For the cozy mystery challenge, I just completed Juliet Blackwell’s Secondhand Spirits. The author’s website has the following description:
Secondhand Spirits, first in the new Witchcraft Mystery Series, features Lily Ivory, a witch who opens a vintage clothing store in the Haight-Ashbury neighborhood of San Francisco. “In the old days –the burning times– there was a distinction made between sorcerers and witches. It was said that a sorcerer learned magic through training, while a witch was born with innate talents and connections to the spirit world. The latter was true in my case, to an extreme degree. I hadn’t chosen this path, it had chosen me. It wasn’t easy growing up as a (super)natural witch in a small Texas town: The other children, the teachers, even my own mother was afraid of me.” Now, with a shape-shifting pot-bellied pig at her side, Lily has finally found a place she fits in amongst the characters that populate this unique San Francisco neighborhood. If only those mischievous spirits would leave her alone . . .
My thoughts: I enjoyed this mystery, though it wasn’t as light-hearted and many cozies are. It was, though, like coming home in that it was very familiar in some ways because it had a lot in common with other cozies and other paranormal mystery series I have read this year. First, Lily is a vintage-clothing shopkeeper with an ability to read the clothing, like Annette Blair’s Madeira Cutler in the Vintage Magic Series. Second, she has a familiar that is very reminiscent of Horace the gargoyle in Linda Wisdom’s Hex Series right down toward his perverted tendencies to spy on women trying on clothing.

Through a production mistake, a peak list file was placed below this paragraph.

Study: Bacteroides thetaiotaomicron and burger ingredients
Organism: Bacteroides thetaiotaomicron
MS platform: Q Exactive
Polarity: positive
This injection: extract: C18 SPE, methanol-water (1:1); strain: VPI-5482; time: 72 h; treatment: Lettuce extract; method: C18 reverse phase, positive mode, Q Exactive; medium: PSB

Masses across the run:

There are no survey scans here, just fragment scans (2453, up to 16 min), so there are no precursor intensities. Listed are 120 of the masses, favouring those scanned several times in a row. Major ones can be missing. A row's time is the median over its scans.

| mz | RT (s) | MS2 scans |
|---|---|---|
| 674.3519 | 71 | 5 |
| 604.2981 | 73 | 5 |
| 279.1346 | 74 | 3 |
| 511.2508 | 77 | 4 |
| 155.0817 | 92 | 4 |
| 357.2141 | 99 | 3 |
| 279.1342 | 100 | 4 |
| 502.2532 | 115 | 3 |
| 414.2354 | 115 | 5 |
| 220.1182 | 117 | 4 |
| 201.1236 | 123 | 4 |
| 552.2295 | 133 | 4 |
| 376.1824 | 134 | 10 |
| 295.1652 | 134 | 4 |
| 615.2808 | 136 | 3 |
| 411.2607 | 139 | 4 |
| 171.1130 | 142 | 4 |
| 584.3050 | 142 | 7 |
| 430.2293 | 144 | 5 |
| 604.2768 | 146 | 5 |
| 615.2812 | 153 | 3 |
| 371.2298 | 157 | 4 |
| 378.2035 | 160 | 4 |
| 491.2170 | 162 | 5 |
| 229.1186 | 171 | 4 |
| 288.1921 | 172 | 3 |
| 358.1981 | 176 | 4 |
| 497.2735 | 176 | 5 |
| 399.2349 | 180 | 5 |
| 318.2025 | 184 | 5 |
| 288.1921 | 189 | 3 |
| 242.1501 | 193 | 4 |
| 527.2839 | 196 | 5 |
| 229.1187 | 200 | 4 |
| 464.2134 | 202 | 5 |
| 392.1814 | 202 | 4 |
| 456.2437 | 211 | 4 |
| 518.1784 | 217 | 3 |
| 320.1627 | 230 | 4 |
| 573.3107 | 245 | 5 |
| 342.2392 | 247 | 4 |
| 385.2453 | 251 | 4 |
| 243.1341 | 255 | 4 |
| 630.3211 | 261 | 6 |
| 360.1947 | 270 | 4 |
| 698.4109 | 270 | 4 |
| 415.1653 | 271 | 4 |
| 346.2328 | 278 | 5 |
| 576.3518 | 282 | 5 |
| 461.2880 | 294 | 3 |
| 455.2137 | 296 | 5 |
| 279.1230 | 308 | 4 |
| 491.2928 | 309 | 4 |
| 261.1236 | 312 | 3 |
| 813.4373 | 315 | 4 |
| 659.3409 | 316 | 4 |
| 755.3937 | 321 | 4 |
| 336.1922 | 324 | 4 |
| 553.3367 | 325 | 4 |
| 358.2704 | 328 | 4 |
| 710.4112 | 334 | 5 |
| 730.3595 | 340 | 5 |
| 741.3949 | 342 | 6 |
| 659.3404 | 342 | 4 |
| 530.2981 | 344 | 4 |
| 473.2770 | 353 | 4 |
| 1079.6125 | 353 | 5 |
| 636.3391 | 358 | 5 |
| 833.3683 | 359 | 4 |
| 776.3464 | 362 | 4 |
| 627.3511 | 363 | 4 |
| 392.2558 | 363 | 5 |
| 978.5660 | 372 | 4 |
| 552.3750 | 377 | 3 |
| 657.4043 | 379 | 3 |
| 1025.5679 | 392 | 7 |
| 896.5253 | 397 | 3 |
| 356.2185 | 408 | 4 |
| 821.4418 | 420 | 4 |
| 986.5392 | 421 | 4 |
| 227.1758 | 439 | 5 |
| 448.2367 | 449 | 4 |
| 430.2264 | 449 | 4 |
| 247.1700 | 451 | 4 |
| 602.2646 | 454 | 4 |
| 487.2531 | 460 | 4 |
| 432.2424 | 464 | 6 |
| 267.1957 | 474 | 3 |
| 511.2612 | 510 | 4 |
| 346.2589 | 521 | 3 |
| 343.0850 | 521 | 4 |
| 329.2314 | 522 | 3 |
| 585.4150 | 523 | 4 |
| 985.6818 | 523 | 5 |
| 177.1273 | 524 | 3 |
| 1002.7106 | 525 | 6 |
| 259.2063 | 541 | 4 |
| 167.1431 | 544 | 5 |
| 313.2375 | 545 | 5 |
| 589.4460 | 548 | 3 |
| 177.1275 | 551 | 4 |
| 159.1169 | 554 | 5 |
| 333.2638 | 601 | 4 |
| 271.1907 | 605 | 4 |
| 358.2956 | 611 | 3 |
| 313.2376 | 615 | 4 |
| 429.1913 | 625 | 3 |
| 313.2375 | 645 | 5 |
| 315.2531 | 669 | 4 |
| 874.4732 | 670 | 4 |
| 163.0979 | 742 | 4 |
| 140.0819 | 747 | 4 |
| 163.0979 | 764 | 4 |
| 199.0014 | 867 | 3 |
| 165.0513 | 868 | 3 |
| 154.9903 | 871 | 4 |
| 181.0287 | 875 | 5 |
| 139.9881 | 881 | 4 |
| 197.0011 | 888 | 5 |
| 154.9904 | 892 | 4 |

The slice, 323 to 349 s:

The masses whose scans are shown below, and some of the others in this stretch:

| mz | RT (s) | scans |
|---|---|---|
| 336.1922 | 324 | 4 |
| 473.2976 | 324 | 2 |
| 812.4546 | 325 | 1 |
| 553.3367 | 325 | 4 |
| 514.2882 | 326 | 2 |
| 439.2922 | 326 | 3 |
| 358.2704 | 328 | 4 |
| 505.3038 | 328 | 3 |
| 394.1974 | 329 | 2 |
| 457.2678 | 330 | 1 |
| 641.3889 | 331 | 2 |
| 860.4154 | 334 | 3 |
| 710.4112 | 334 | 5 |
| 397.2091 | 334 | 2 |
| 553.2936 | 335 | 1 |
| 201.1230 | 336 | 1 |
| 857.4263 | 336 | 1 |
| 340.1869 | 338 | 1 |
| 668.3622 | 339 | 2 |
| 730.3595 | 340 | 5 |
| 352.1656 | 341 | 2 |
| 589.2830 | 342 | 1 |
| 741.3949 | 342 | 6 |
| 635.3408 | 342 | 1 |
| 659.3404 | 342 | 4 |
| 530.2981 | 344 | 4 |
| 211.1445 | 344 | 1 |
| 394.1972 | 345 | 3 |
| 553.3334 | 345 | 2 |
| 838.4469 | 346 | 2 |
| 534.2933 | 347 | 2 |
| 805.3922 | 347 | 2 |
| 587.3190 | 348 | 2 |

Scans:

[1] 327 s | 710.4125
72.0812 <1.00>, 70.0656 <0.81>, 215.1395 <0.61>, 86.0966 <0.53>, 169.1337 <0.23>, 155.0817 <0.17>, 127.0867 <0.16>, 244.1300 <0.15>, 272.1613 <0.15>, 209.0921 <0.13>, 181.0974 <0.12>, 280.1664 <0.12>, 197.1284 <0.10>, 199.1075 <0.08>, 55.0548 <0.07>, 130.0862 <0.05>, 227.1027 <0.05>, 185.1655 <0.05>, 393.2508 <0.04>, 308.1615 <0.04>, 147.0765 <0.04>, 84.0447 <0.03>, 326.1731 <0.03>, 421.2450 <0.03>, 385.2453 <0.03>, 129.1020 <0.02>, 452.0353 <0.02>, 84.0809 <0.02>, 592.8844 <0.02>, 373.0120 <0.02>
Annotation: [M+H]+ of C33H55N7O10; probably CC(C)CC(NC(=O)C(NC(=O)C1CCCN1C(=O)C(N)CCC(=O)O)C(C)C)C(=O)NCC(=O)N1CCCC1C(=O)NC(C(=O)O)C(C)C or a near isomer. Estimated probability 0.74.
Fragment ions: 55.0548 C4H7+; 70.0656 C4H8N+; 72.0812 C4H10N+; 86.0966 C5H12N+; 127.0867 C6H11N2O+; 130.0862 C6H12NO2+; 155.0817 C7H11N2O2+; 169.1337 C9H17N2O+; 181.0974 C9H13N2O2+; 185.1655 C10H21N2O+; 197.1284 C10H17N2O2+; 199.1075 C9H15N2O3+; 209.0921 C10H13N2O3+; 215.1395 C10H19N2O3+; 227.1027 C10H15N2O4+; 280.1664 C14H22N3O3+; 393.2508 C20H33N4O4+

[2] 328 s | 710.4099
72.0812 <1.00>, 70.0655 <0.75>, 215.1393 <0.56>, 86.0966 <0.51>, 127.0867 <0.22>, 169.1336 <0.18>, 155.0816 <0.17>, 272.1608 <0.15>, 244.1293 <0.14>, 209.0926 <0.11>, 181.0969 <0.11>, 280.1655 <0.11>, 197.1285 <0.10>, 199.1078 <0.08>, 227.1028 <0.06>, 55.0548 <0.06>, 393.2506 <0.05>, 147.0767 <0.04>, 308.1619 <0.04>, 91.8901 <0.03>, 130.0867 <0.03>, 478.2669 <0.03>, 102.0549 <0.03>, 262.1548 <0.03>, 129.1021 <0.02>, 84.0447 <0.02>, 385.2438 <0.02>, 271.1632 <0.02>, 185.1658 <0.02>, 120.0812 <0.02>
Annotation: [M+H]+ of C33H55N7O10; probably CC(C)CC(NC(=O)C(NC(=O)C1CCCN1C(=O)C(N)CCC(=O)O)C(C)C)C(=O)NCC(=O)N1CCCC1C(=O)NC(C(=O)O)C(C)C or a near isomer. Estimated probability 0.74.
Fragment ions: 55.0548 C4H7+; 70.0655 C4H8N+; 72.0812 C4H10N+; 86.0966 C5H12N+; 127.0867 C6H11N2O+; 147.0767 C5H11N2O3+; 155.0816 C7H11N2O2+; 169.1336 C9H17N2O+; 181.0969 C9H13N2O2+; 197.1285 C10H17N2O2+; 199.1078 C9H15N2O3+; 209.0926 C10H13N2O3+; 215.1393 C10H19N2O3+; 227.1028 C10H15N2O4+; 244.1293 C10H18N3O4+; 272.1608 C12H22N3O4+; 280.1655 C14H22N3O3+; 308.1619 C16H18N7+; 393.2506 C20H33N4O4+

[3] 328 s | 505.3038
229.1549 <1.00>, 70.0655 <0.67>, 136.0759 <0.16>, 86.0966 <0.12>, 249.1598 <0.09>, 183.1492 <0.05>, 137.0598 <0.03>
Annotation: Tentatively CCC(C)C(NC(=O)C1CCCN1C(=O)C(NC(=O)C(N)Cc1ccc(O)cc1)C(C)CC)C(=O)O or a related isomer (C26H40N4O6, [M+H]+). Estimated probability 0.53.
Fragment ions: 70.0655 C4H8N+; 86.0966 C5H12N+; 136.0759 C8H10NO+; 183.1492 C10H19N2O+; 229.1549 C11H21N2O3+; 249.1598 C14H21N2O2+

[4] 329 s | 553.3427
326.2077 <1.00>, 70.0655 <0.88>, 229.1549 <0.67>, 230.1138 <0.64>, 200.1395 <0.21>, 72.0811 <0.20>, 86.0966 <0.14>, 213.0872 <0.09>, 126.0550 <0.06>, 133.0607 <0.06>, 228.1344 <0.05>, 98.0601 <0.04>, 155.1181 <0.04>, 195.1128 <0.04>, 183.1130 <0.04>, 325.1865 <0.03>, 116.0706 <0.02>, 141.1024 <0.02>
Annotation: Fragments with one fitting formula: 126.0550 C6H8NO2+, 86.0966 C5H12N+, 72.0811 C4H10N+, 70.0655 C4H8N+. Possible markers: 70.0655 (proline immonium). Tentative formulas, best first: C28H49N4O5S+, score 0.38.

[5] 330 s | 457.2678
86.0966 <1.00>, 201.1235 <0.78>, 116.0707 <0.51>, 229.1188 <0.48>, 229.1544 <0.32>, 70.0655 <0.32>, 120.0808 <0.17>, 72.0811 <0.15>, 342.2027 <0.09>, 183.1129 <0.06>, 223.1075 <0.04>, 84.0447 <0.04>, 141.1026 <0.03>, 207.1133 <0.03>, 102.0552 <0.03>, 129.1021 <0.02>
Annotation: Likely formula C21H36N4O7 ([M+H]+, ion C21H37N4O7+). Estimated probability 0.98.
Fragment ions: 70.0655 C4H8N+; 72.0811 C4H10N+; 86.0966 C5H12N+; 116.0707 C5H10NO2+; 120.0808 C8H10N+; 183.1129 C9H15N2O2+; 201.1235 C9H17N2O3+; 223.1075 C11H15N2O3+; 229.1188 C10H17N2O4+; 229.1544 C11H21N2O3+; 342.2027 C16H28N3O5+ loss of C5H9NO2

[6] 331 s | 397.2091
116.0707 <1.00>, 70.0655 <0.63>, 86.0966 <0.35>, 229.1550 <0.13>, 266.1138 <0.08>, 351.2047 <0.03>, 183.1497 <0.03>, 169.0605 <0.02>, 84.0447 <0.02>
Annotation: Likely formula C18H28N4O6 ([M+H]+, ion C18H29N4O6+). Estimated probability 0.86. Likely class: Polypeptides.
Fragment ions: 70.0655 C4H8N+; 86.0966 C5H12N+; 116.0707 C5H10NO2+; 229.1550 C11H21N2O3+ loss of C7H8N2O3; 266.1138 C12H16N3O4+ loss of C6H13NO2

Those similarities, though, are not a turn off because I like them in the other series and this book is significantly different in other ways. The biggest difference is that it is very, very witchy. By that, I mean, there are significant details of spells, castings, and brewing included. The descriptions are so detailed that a warning from the author is included in the back of the book: “Most of the spells used throughout this book are based on information from practicing witches in personal interviews, but none should be repeated” (225). Interestingly enough, she doesn’t elaborate why. I honestly expected the next sentence to be something about spell casting being personal and / or the danger is using ingredients without training, or something. But, nada.
I did like the mystery of the book. Enough details and hints were dropped that I could figure out the bad guy a bit before Lily, but not enough that I spent time thinking, “Why hasn’t she figured it out yet?” That’s the best kind of mystery.
I liked the characters, as well. Clearly, Maya and Bronwyn are positioned to appear as recurring characters as Lily’s employees and friends. Also, several interesting male characters appeared. The main character did not bounce between them romantically, either, which too often is common in cozy mysteries (I mean, seriously, one could almost label “two male love interests” as a staple of the genre.)
It is also one of the most diverse cozies I have ever read. Setting the book in a big city like San Fransisco (another deviation from the “cozy” genre) allows the author to introduce characters from a variety of backgrounds, including racially and economically diverse groups. Clearly, some of the characters are more well off financially than others. There are several instances of Spanish-speaking conversations during the plot (not enough to confuse one, though, if not able to read Spanish; they are obvious or translated immediately). That’s not something I have seen in a cozy before.
I would recommend this book to anyone who likes cozies with a bit of the paranormal, and I would definitely recommend this book to anyone who likes witchy mysteries. I will be downloading the next one in the series as soon as it is available (projected release date June 2010).